supplementary firing is feasible. and separate production of hot water at o 85-90 C from the cooling system of the engine.5:1 with after firing 1:1 to 1. They are suited to smaller. All the residual energies from the engine can be used. typically 85 C maximum. The latter is in reality a dual-fuel mode.7:1 Low and High Spark ignition Up to 4 MW Natural gas. Engines from 500 kWe to 20 MWe evolved from marine diesels and are dual-fuel or residual fuel oil machines running at medium to low speed. Exhaust excess air levels are high and supplementary firing is practicable. Biogas. with the hot exhaust gases from the gas turbine being used to produce the steam for the steam turbine. natural gas being the most popular. Diesel engines will accept gas oil. etc.5:1 to 2:1. some of which wear more rapidly than those in purely rotating machines. The large lean-burn engines have typically 12% oxygen in exhaust gases. supplementing the temperature of cooling system water with heat from the gases. Mine gas Compression 2 MW upwards ignition gas engine Natural gas with gas oil. thereby limiting the scope for heat recovery.CHP Technology it is more difficult to use the thermal energy they produce. However. through the installation of suitable exchange devices. This is called a combined cycle. The usable heat:power ratio range is normally in the range 0.6:1 up High to 5:1 with after firing Gas Turbine 0. Spark-ignition engines operate on clean gaseous fuels. o • production of hot water at 90 C. operating on gas oil and running at the upper end of their speed range. In places where gas availability will arrive later. typically 83% of the diesel engines.7:1 Medium counterparts and are based upon standard vehicle engine blocks with adapted cylinder heads and spark ignition systems. raising the ratio to a maximum of 5:1. and have running as well as shutdown maintenance requirements. Compression-ignition engines run at speeds of between 500 and 1500 rev/min. This includes many islands and developing countries. Cooling systems are more complex than on spark-ignition engines and temperatures are o often lower. However. The following are among the most common applications for the thermal energy produced by reciprocating engines: • production of up to 15 bar steam utilising the heat of exhaust gases. In general. Stoichiometric engines tend to be smaller (typically <300 kWe) than their lean-burn Page 8 . or use HFO in winter and gas in summer. Gas turbine combined cycle (CCGT) systems have been adopted by public utility companies where supplies of natural gas are NOx emissions can be reduced markedly by operating with large excess of combustion air (lean-burn). Cogeneration diesel plants HFO systems have been built in those places where gas is not available. Mine gas Steam turbine 0. Reciprocating machines by their nature have more moving parts. output is reduced for a given engine size. HFO and natural gas. Lean-burn engines. Spark-ignition engines are derivatives of their diesel engine equivalents and have their same parameter equivalents as 90°C cooling water. typical availability is about 90-96%. Biogas and similar recovered gases are also used but. CO2 production. The output of a spark-ignition engine is a little smaller. as the engine can also run on gas oil only it is suited to interruptible gas supplies. Landfill gas. for the generation of hot air. but 3:1 to converted 10:1 to steam Medium CCGT 10 MW upwards As gas turbine Down to 0.5 MW upwards Natural gas. and this can be used with supplementary firing. as the exhaust contains large amounts of excess air. since it is generally at lower temperatures and is dispersed between exhaust gases and cooling systems. as a small quantity of gas oil (about 5% of the total heat input) has to be injected with the gas to ensure ignition.5 MW upwards Any. Heavy fuel oil 1:1 to Low and 1. because of their lower calorific value. engines up to about 500 kWe (and sometimes up to 2 MWe) are derivatives of the original automotive diesels. • generation of hot air. the plants can use HFO at the beginning and later switch to gas. • Exhaust fumes can be used directly in certain processes. often with cooling and exhaust heat recovery cascaded together with a waste heat boiler providing medium or low temperature hot water to site. shaft efficiency has been lower than for compression ignition engines. Gas Oil. such as drying. simpler cogeneration installations. Spark-ignition engines give up less heat to the exhaust gases than diesel engines. • • Combined Cycles Some large systems utilise a combination of gas turbine and steam turbine. Gas engines are operated under two distinct air/fuel ration regimes that have a market effect upon environmental performance: Stoichiometric engines. Landfill gas. Traditionally. CHP Prime Movers Type Output range Typical fuels Typical Grade of heat to heat power output ratio 1. Nevertheless. Compression-ignition ('diesel') engines for large-scale cogeneration are predominantly four-stroke direct-injection machines fitted with turbochargers and intercoolers.5:1 up High to 2. this has an adverse effect upon the engine’s power output. Biogas.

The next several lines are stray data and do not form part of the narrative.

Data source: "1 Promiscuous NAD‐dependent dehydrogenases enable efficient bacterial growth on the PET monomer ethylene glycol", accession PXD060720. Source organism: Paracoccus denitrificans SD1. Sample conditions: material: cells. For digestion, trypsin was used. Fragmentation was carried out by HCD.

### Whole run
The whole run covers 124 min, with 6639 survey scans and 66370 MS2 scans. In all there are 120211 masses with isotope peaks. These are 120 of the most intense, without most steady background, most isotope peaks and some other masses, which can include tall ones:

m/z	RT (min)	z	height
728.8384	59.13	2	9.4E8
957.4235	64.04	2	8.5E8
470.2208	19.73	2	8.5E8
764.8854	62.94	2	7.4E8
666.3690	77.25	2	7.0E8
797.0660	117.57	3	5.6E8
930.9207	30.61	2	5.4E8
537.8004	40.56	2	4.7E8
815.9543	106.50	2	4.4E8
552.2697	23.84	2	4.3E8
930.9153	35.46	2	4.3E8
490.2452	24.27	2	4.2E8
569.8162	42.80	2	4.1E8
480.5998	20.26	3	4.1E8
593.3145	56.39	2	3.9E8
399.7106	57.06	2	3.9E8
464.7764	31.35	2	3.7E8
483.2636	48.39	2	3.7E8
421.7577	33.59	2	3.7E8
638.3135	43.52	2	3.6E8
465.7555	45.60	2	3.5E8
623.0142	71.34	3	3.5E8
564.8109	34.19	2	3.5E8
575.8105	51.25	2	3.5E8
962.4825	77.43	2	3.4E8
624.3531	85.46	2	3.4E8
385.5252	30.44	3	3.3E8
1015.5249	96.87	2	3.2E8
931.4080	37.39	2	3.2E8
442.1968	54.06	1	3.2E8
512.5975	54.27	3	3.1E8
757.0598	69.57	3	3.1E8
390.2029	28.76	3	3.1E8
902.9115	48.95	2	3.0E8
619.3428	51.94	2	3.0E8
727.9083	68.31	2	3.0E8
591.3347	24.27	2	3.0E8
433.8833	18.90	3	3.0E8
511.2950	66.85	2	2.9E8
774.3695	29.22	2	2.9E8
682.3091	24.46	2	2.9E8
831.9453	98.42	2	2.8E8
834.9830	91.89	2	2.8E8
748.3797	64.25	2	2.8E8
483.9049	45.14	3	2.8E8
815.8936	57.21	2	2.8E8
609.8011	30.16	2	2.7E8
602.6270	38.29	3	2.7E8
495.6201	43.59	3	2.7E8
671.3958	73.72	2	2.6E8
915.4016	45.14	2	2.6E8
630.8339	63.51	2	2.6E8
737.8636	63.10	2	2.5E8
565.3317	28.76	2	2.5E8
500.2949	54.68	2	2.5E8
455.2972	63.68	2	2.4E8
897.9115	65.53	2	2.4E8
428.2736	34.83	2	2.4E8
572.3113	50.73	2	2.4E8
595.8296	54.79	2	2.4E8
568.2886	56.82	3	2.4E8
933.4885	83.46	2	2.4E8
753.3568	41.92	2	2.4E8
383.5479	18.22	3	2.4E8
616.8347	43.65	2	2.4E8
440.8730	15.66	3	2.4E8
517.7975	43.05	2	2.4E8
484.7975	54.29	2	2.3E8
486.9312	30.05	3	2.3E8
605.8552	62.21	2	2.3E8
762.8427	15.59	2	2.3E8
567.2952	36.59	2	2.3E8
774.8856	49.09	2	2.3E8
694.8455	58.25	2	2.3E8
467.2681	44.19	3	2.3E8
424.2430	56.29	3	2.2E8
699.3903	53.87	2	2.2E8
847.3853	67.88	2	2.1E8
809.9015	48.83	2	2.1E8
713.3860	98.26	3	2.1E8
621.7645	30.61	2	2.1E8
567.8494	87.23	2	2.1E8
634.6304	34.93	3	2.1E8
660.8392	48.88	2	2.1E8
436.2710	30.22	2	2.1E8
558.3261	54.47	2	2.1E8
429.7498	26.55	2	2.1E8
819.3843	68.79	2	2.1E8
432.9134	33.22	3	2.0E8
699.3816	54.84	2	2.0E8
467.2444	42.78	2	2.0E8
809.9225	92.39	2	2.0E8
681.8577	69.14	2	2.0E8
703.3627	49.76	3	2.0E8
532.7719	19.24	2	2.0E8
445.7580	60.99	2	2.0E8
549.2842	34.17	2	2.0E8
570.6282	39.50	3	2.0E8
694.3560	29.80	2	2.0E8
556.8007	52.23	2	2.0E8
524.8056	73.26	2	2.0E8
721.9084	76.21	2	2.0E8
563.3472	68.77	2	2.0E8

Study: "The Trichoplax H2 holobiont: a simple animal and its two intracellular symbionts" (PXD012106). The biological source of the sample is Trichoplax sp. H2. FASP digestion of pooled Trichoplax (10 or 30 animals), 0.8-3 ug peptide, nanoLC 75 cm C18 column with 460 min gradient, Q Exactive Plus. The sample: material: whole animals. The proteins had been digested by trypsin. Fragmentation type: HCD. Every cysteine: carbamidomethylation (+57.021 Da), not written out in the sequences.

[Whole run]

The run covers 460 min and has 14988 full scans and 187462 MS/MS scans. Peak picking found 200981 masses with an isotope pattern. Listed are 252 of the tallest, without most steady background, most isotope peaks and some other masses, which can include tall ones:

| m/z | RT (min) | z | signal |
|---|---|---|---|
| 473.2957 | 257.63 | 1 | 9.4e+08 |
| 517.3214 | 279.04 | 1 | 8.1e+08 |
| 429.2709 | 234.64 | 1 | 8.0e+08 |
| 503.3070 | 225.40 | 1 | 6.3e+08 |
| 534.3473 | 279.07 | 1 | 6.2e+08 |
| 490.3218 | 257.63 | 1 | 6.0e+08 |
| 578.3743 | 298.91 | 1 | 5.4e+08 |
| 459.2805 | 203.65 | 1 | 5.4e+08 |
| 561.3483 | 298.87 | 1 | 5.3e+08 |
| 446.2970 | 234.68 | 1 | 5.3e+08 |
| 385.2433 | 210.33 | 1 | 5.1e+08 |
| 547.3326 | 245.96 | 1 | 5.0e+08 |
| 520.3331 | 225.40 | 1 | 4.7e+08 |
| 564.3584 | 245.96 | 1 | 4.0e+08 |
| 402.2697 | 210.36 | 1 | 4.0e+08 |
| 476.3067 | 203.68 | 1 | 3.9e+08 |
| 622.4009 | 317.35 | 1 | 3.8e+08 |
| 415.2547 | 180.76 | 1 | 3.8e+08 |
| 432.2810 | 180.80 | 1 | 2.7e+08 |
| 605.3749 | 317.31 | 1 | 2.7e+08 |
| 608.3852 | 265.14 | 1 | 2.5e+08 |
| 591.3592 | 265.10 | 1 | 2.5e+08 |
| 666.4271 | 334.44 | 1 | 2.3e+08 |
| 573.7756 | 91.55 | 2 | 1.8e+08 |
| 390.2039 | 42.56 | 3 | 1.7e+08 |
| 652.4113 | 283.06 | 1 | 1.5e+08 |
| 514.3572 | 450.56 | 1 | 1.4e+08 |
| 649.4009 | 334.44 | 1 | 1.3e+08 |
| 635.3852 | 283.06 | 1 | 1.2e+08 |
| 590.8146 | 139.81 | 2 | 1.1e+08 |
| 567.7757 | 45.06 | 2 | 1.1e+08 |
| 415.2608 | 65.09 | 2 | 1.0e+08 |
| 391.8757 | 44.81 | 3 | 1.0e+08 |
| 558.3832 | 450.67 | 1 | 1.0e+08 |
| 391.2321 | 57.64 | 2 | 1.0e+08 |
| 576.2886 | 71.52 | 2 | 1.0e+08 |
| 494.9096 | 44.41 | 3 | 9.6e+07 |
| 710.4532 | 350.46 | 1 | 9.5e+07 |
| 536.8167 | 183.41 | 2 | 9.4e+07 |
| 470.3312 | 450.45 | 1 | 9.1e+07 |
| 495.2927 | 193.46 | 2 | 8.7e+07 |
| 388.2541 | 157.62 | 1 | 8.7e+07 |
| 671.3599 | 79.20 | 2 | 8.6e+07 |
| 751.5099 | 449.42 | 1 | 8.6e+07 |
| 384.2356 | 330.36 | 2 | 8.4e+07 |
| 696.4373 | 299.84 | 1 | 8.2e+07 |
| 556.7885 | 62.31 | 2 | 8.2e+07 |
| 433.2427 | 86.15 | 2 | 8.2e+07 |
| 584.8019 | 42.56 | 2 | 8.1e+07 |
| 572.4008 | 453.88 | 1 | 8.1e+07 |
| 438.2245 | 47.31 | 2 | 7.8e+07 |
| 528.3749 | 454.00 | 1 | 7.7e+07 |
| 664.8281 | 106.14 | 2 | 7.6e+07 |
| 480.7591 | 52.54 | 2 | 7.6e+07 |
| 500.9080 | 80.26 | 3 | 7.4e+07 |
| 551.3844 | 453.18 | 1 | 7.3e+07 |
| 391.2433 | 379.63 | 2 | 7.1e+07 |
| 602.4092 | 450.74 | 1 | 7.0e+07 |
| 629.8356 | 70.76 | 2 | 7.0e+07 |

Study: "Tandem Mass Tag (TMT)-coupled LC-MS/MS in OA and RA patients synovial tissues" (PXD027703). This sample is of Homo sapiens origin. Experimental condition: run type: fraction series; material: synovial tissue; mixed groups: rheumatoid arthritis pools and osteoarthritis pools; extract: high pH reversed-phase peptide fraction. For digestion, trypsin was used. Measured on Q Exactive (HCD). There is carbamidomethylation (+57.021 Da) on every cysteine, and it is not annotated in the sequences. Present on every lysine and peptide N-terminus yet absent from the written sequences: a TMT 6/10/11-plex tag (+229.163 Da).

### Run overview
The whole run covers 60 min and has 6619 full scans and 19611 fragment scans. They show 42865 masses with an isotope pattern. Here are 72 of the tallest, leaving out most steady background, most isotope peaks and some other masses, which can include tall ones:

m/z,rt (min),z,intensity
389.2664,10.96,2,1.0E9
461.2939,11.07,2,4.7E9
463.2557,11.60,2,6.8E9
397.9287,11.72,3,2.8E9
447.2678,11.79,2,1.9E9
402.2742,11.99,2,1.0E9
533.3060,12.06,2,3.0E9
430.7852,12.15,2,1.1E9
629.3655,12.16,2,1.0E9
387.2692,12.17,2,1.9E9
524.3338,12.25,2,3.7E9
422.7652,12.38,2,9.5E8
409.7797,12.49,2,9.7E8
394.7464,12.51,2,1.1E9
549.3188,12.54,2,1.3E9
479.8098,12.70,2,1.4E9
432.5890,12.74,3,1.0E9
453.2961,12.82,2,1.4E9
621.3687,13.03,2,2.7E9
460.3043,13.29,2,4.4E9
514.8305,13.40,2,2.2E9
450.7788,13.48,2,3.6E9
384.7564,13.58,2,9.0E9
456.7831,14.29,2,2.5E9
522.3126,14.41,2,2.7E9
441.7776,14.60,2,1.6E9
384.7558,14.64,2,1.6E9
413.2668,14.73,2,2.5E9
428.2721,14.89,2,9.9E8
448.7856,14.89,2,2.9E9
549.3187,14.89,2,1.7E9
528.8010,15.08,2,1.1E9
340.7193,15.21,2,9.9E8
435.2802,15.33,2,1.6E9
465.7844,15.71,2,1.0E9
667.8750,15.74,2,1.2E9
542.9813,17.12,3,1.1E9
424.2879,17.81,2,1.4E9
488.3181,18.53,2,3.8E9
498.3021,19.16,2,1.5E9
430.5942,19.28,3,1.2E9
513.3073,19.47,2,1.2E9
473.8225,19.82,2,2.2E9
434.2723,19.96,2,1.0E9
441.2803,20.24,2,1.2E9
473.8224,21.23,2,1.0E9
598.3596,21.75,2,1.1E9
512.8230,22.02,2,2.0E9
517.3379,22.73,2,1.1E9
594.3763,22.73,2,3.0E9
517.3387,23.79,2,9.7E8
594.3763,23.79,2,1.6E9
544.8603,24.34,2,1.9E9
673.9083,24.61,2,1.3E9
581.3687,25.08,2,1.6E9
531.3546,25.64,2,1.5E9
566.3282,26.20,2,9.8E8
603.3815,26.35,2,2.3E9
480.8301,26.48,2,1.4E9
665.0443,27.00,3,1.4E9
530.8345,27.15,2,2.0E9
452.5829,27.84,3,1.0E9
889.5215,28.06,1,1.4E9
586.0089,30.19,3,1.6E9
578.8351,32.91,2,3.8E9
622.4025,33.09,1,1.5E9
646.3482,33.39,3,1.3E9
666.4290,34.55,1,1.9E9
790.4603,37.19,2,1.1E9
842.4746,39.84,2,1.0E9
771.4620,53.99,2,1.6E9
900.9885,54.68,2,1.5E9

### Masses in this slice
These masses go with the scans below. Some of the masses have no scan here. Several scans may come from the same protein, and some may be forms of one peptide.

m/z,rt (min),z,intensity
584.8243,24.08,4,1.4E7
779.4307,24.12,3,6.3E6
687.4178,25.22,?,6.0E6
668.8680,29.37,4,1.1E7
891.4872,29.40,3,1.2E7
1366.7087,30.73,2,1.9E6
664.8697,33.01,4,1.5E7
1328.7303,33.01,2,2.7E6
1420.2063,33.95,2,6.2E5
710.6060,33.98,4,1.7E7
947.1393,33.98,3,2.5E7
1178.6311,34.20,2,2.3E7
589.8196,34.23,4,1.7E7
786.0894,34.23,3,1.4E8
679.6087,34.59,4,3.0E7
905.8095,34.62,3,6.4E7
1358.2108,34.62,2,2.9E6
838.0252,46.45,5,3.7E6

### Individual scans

Microturbines Microturbines are smaller than conventional reciprocating engines. The exhaust gases discharged. contain significant quantities of heat. and capital and maintenance costs are lower. and the temperature at which the exhaust gas will be discharged from the boiler. It is therefore quieter than normal engines. In cogeneration applications of the CCGT. Where high temperature steam is the primary heat requirement then the turbine is clearly superior. • Remote Power for those with ‘Black Start’ capability. including natural gas. Stirling engines also require little maintenance and emissions of particulates. Significant opportunities exist in five key applications: • Traditional cogeneration. the composition or constituents of the exhaust gases from the prime mover are not changed. The critical factor is the Heat to Power ratio of site demand. even residential users of electricity. So there is the possibility of varying the electricity production regardless of the need for thermal heat demand. and no valves. nitrogen oxides. or. and with the temperature and pressure conditions of the required heat output. • Peak Shaving. One typical feature of the exhaust heat boiler (or waste heat recovery unit) is that the typical size is bigger than a conventional fuel-burning unit. therefore. Excessive flow resistance in the exhaust gas stream must be avoided as this can adversely affect operation of the turbine or engine.‘offthe-shelf’ items: they need to be designed for the particular exhaust conditions of the specified turbine or engine. The hydrogen used as fuel can be derived from a variety of sources. including low NOx emissions of 10-25 ppm or lower.800 MWe have been constructed. For this type of boilers. commercial and. The simplest one is a heat exchanger through which the exhaust gases pass and the heat is transferred to the boiler feedwater to raise steam. Waste heat recovery units The heat recovery boiler is an essential component of the cogeneration installation. including industrial. no two sites are the same. expand and cause one of the two pistons to move inside a cylinder. The choice of prime mover is based on a number of factors and even with similar energy requirements. what is newer is its use for micro-cogeneration boilers. The external burner allows a very clean exhaust and gives the possibility of controlling the electrical output of the engine by reducing the temperature of the hot side. • Biomass. exhaust or pass-out steam from the steam turbine is used for process or other heating duties. high theoretical efficiency and very well suited for mass production. Technological Advances Stirling engines The Stirling engine is an external combustion device and therefore differs substantially from conventional combustion plant where the fuel burns inside the machine. • There are practical limitations on the flow restriction. Fuel Cells Fuel cells convert the chemical energy of hydrogen and oxygen directly into electricity without combustion and mechanical work such as in turbines or engines. Another key factor is the quality of heat required by the customer site. through electrolysis. tappets. The main advantage of CCGT cogeneration is its greater overall efficiency in the production of electricity. Where the electrical power requirement is relatively high as a proportion of total energy this tends to favour engines. There are environmental advantages. In this case. The advantages of the Stirling engine are: less moving parts with low friction. Heat is supplied to the Stirling engine by an external source. The Stirling engine has fewer moving parts than conventional engines. The boiler supplier will then be able to advise on the quantity of heat that can be recovered. It recovers the heat from the exhaust gases of gas turbines or reciprocating engines. The cooled gases then pass on the exhaust pipe or chimney and are discharged into the atmosphere. Page 9 . no need for an extra boiler. and unburned hydrocarbons are low. In fuel cells. Conversely where heat demand is typically more than 3 or 4 times electrical demand the turbine begins to have an advantage. The efficiency of these machines is potentially greater than that of internal combustion or gas turbine devices.g. The usual procedure is to provide the boiler supplier with details of the exhaust gas flow from which the heat is to be recovered. but not all can be recovered in a boiler. in the future. Exhaust heat boilers are not. • Backup power. All fuel cells are based on the oxidation of hydrogen. Gas turbines and even gas engines are unsuited for this kind of size (although the current smallest spark-ignition engine is 3 kWe). This is for two main reasons: • The lower exhaust gas temperatures require a greater heat transfer area in the boiler. the fuel and oxidant (air) are continuously fed to the cell. there is a need for small engines with a capacity between 0. no internal burner chamber. while the Stirling engine offers a good alternative. There is a more that 60 years experience with this technology. propane. wind and solar energy. fuel injectors or spark ignition systems. helium. • Generation using waste and biofuels. Microturbines can be used as a distributed generation resource for power producers and consumers. e. such as burning gas. Some industrial processes have little use for low grade heat – the hot water produced in enginesbased schemes.2 and 4 kWe.CHP Technology plentiful: power stations of up to 1. and this makes a working fluid. coal and renewables such as biomass.